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rblampain 01-19-2008 09:41 AM

slow scrolling on one machine, fast scrolling of same files on another
I have a web site I am testing on local machines on a lan and on an internet site. It renders properly when scrolling, on my secondary machine, whether displaying the files from the Internet site or from a CD backup made from my main machine, but the scrolling is extremely slow on my main machine, regardless of where the files are coming from, Internet site or the main machine itself.

It is so slow that I often get a message saying that the window is not responding when I try to close it although it often closes after issuing the message.

My main machine:
Debian Etch, Iceweasel and a Samsung SyncMaster 940N LCD monitor.
1G memory, 32MB video card, AMD Sempron 2000 or 2400 (not sure)

My secondary machine:
Debian Sarge, Mozilla and a 15" CRT monitor.
512MB memory, 32MB video card, AMD sempron 2400 or 2000 (not sure)

Both are used with the software coming with the distro.
The scrolling is slow even with files that contain only a few words. The apparent culprit been an animated gif image of 2 images that contain a white background and a few gray pixels which are repositioned in the second image to imitate the rain. I don't think that should take too much CPU time. It doesn't on the other machine.

My questions:
Is the LCD monitor the cause of the slow scrolling? I have been using it for only a few months.

I just turned off the machine, unplugged the CRT, plugged the LCD and rebooted, should I have made the change differently.

If it is, what could I do to solve this problem for visitors who use LCD monitors?

If not, what should I be looking for?

Thank you for your help.

budword 01-20-2008 09:48 PM

On the slow machine, does the top command show any program taking up more than 50% of cpu or ram ?


rblampain 01-21-2008 01:02 AM

Thank you for your reply.

I did not know the "top" command, it is very useful.

Yes, Xorg takes more than 99% of cpu time on the slow machine (Debian Etch) when I display HTML files from this site but less than 5% when I display some HTML from the Internet.

In comparison, the faster machine (Debian Sarge), which uses Xfree86, uses about 32%, 42% or 52% of cpu time on the same files downloaded from the Internet, depending which file is displayed and 52% is the result of rendering one of the smaller file.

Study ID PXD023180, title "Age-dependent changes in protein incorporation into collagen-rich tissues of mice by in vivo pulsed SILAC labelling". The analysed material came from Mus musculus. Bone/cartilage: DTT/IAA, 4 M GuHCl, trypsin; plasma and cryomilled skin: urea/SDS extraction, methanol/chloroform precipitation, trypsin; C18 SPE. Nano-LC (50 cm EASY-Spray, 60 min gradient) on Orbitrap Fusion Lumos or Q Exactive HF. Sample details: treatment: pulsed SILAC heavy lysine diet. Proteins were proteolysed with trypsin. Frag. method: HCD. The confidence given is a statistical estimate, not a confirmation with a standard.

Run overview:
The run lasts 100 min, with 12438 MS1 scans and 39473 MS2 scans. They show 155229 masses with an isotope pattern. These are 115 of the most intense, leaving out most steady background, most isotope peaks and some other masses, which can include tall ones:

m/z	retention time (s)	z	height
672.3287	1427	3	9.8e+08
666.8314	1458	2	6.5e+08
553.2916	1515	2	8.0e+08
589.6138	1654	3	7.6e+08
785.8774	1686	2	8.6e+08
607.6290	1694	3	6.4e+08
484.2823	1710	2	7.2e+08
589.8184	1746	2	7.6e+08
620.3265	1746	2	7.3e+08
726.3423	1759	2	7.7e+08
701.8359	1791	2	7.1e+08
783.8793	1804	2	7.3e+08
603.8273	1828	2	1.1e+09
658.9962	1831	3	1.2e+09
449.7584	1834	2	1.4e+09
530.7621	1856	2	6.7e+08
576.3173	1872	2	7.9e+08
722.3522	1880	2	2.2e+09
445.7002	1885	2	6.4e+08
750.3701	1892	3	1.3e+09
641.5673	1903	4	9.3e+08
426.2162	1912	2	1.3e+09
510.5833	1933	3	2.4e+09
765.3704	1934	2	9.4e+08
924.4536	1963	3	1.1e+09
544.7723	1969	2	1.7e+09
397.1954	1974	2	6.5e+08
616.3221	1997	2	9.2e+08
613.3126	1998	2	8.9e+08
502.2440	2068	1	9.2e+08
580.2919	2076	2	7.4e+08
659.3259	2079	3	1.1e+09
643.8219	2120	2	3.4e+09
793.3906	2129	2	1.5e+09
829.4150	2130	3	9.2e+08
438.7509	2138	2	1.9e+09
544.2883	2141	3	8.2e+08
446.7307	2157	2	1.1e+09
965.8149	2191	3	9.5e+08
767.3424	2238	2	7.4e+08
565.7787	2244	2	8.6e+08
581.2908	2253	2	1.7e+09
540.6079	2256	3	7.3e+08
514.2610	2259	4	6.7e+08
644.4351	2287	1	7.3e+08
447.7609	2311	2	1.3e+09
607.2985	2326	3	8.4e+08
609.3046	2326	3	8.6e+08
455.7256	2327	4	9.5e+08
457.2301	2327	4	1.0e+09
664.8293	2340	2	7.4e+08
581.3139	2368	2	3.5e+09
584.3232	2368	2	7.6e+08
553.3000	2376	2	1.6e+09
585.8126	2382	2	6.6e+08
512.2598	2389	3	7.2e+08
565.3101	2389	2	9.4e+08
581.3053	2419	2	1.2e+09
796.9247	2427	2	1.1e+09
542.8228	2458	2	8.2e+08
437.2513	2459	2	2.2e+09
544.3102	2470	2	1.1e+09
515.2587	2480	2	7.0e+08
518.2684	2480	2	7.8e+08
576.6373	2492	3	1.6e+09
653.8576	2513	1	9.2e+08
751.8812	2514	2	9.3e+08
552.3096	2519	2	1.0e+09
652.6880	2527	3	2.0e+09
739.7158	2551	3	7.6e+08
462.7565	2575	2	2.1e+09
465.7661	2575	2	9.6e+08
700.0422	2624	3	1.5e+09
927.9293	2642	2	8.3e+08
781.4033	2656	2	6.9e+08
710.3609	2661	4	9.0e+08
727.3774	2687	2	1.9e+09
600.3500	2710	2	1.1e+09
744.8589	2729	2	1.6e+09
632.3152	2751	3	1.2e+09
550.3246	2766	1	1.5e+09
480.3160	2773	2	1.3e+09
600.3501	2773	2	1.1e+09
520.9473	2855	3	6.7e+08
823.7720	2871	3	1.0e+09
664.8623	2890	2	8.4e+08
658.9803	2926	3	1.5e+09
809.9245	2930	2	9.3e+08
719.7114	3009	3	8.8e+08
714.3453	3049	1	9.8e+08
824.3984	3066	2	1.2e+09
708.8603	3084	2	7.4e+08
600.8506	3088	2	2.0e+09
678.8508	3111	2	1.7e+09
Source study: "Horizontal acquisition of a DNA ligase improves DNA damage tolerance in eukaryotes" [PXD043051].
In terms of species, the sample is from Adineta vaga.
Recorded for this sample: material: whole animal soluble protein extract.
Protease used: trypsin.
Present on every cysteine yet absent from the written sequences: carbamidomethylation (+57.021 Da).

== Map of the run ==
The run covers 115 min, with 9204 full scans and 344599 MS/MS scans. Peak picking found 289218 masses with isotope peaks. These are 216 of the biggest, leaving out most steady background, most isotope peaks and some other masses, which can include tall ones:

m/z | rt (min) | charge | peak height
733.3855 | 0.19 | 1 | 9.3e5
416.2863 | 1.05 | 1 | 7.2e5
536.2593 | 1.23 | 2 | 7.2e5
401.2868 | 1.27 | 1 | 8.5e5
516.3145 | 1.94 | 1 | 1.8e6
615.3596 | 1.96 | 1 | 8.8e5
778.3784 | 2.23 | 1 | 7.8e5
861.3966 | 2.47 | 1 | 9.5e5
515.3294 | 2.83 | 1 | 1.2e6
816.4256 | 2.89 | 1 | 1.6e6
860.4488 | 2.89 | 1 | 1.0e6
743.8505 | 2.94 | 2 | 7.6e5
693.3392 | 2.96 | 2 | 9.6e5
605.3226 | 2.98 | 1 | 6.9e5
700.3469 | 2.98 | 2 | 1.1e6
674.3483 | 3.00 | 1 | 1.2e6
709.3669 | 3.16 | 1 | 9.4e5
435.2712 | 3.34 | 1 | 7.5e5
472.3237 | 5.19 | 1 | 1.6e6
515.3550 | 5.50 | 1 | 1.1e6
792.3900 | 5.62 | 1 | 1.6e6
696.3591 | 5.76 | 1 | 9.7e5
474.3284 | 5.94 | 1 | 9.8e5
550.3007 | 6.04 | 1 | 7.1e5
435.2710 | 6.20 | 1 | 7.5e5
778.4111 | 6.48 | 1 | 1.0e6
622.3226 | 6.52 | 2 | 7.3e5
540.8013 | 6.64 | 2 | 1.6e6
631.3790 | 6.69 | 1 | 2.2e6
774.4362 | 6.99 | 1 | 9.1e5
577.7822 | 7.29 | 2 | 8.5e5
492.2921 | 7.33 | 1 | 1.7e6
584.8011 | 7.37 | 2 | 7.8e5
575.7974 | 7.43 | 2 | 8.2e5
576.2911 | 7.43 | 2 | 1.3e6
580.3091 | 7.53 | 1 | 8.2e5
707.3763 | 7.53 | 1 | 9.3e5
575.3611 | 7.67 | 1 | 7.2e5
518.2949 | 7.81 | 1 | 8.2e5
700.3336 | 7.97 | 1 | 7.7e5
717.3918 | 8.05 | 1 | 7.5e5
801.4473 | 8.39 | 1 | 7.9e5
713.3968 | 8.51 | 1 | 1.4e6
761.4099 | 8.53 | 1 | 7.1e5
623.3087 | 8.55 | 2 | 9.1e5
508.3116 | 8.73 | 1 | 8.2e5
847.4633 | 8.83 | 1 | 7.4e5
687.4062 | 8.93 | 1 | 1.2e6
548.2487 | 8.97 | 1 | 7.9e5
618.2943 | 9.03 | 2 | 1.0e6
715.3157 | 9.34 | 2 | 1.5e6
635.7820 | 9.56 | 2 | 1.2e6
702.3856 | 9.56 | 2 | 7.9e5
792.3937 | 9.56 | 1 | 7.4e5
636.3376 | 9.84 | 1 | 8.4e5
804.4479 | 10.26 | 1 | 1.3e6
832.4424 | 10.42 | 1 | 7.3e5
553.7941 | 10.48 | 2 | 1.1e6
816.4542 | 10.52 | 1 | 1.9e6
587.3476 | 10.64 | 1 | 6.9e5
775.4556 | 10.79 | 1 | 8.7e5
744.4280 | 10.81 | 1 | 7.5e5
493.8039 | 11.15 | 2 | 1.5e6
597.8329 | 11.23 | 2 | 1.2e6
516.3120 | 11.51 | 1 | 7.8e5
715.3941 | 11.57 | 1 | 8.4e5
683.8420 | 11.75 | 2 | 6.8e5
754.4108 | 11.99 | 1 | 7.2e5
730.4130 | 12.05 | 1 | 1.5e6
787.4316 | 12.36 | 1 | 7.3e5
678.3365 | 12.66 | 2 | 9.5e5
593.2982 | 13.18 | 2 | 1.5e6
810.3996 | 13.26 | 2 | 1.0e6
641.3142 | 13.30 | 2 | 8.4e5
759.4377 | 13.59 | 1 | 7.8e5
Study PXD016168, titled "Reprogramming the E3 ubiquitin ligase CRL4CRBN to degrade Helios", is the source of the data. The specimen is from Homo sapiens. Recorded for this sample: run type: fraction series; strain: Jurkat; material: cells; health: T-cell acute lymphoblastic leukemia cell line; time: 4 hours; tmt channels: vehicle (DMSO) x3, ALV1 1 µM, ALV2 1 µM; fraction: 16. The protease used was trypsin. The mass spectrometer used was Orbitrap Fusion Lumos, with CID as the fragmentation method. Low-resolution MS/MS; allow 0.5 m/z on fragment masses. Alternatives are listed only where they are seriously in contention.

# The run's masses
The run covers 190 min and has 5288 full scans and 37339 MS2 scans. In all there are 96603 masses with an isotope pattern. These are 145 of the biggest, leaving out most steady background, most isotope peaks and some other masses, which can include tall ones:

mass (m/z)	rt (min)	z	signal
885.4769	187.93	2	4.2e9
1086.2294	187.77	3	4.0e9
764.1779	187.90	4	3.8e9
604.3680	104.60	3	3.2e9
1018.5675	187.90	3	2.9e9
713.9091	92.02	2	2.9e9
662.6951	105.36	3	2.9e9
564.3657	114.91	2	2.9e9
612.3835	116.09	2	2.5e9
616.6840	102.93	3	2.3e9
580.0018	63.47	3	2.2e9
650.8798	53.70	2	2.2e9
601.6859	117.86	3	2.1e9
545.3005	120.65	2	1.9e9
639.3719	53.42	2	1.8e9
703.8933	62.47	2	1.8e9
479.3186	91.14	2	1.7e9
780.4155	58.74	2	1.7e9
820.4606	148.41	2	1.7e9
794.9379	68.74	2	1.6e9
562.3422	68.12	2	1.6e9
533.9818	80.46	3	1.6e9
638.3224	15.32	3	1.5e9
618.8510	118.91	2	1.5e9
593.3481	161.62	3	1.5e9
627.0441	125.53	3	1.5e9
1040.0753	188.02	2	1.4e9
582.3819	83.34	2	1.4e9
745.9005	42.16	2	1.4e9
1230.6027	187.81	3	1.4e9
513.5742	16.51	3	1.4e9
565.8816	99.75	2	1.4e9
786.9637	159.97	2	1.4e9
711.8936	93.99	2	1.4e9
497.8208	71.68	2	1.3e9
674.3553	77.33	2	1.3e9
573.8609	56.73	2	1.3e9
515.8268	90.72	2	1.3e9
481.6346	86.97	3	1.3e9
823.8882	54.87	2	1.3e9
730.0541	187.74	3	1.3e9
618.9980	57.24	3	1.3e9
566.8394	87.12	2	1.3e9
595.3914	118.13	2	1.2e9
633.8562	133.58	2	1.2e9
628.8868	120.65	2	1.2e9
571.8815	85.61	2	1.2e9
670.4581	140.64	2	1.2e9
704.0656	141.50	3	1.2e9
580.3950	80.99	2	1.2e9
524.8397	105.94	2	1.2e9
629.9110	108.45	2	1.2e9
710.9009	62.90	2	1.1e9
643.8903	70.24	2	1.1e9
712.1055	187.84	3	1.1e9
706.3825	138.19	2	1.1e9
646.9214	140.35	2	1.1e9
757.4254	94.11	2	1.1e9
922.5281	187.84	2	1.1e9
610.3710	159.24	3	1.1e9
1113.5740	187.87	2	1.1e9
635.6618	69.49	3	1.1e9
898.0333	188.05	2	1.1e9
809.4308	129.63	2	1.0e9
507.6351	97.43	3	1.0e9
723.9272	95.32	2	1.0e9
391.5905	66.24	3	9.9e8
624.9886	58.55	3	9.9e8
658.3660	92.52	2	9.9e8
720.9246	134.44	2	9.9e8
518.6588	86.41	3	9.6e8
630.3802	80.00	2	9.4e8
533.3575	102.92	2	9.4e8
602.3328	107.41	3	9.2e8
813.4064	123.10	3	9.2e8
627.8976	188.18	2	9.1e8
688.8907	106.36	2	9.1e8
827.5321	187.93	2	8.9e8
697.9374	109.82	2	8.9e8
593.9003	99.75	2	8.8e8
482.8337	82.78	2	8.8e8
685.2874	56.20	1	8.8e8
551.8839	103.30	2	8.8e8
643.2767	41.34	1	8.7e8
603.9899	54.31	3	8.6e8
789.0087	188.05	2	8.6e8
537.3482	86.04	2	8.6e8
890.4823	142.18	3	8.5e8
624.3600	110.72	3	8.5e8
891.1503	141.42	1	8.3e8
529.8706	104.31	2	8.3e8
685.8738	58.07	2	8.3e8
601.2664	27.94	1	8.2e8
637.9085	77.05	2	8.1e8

Do I have 2 problems? One problem with the HTML code and another problem with Xorg?

All the files have been meticulously checked with the W3C validators but it is a "frame" environment, if this could make such a difference.

budword 01-21-2008 05:28 PM

Do you have a friend who could try your html code on other machines and other operating systems ? That would tell you if it was a linux problem or some ineffiecent html code. I'm not sure I'd want to use any html that would bring a decent box to it's knees like that. It's just a web page. How big are those .gifs ? I think the problem is with those animations. One other thing you could try is updated video drivers, if they are nvidia based, the latest nvidia driver might help. Some people won't use them because they aren't open source, but to each their own.

I don't think frames would make that much of a difference, but the fact it's a simple animation might. Web animations are annoying to anyone who uses the net everyday, and personally, I would rather do without them. I don't know of anyone who likes them. They are a neat trick, and maybe a cool toy, but not for long, then they just annoy.

Best of luck with that.....


rblampain 01-21-2008 11:40 PM

Thank you again.

I was beginning to think it's partly due to the size of the monitor on my main machine, a 19" LCD compared to a 15" CRT on the faster machine. On the faster machine, I get cpu usage of 30 to 50% when these HTML are displaying, including the image.

I opened another post about the image, which does not show and does not annoy the visitor because it is a faint background image imitating the rain, it is only subconsciously visible. Here is what I said about it:
The image is 16 bytes by 32 bytes (100 ms), it contains 2 colors (white and gray), 2 diagonal rows of 3 pixels and 1 diagonal row of 2 pixels are gray on a white background. On the second image, the location of these rows of gray pixel is changed to simulate the rain. The .gif file is 146 bytes.

Perhaps I should try it with a bigger image so that it does not "tile" anymore. The files are viewed by other participants on the Internet but nobody has mentioned anything, I cannot expect them to investigate any further as this is all done by volunteers having different skills.

I would be very happy if you could tell me what your views are about this image because it is an important part of the site, not just a useless decoration or distraction.

budword 01-22-2008 03:20 AM

Well, a web developer has to make choices I guess. The size of the monitor wouldn't make any difference. I think the problem is that the browser is constantly loading and reloading those images. A real web developer might have some ideas on how to implement your idea's without making the browser choke. You might want to try a forum aimed at web professionals. People here are linux gurus. If you find an html expert here its just luck. Sorry, I don't know enough to help you further.

Good luck....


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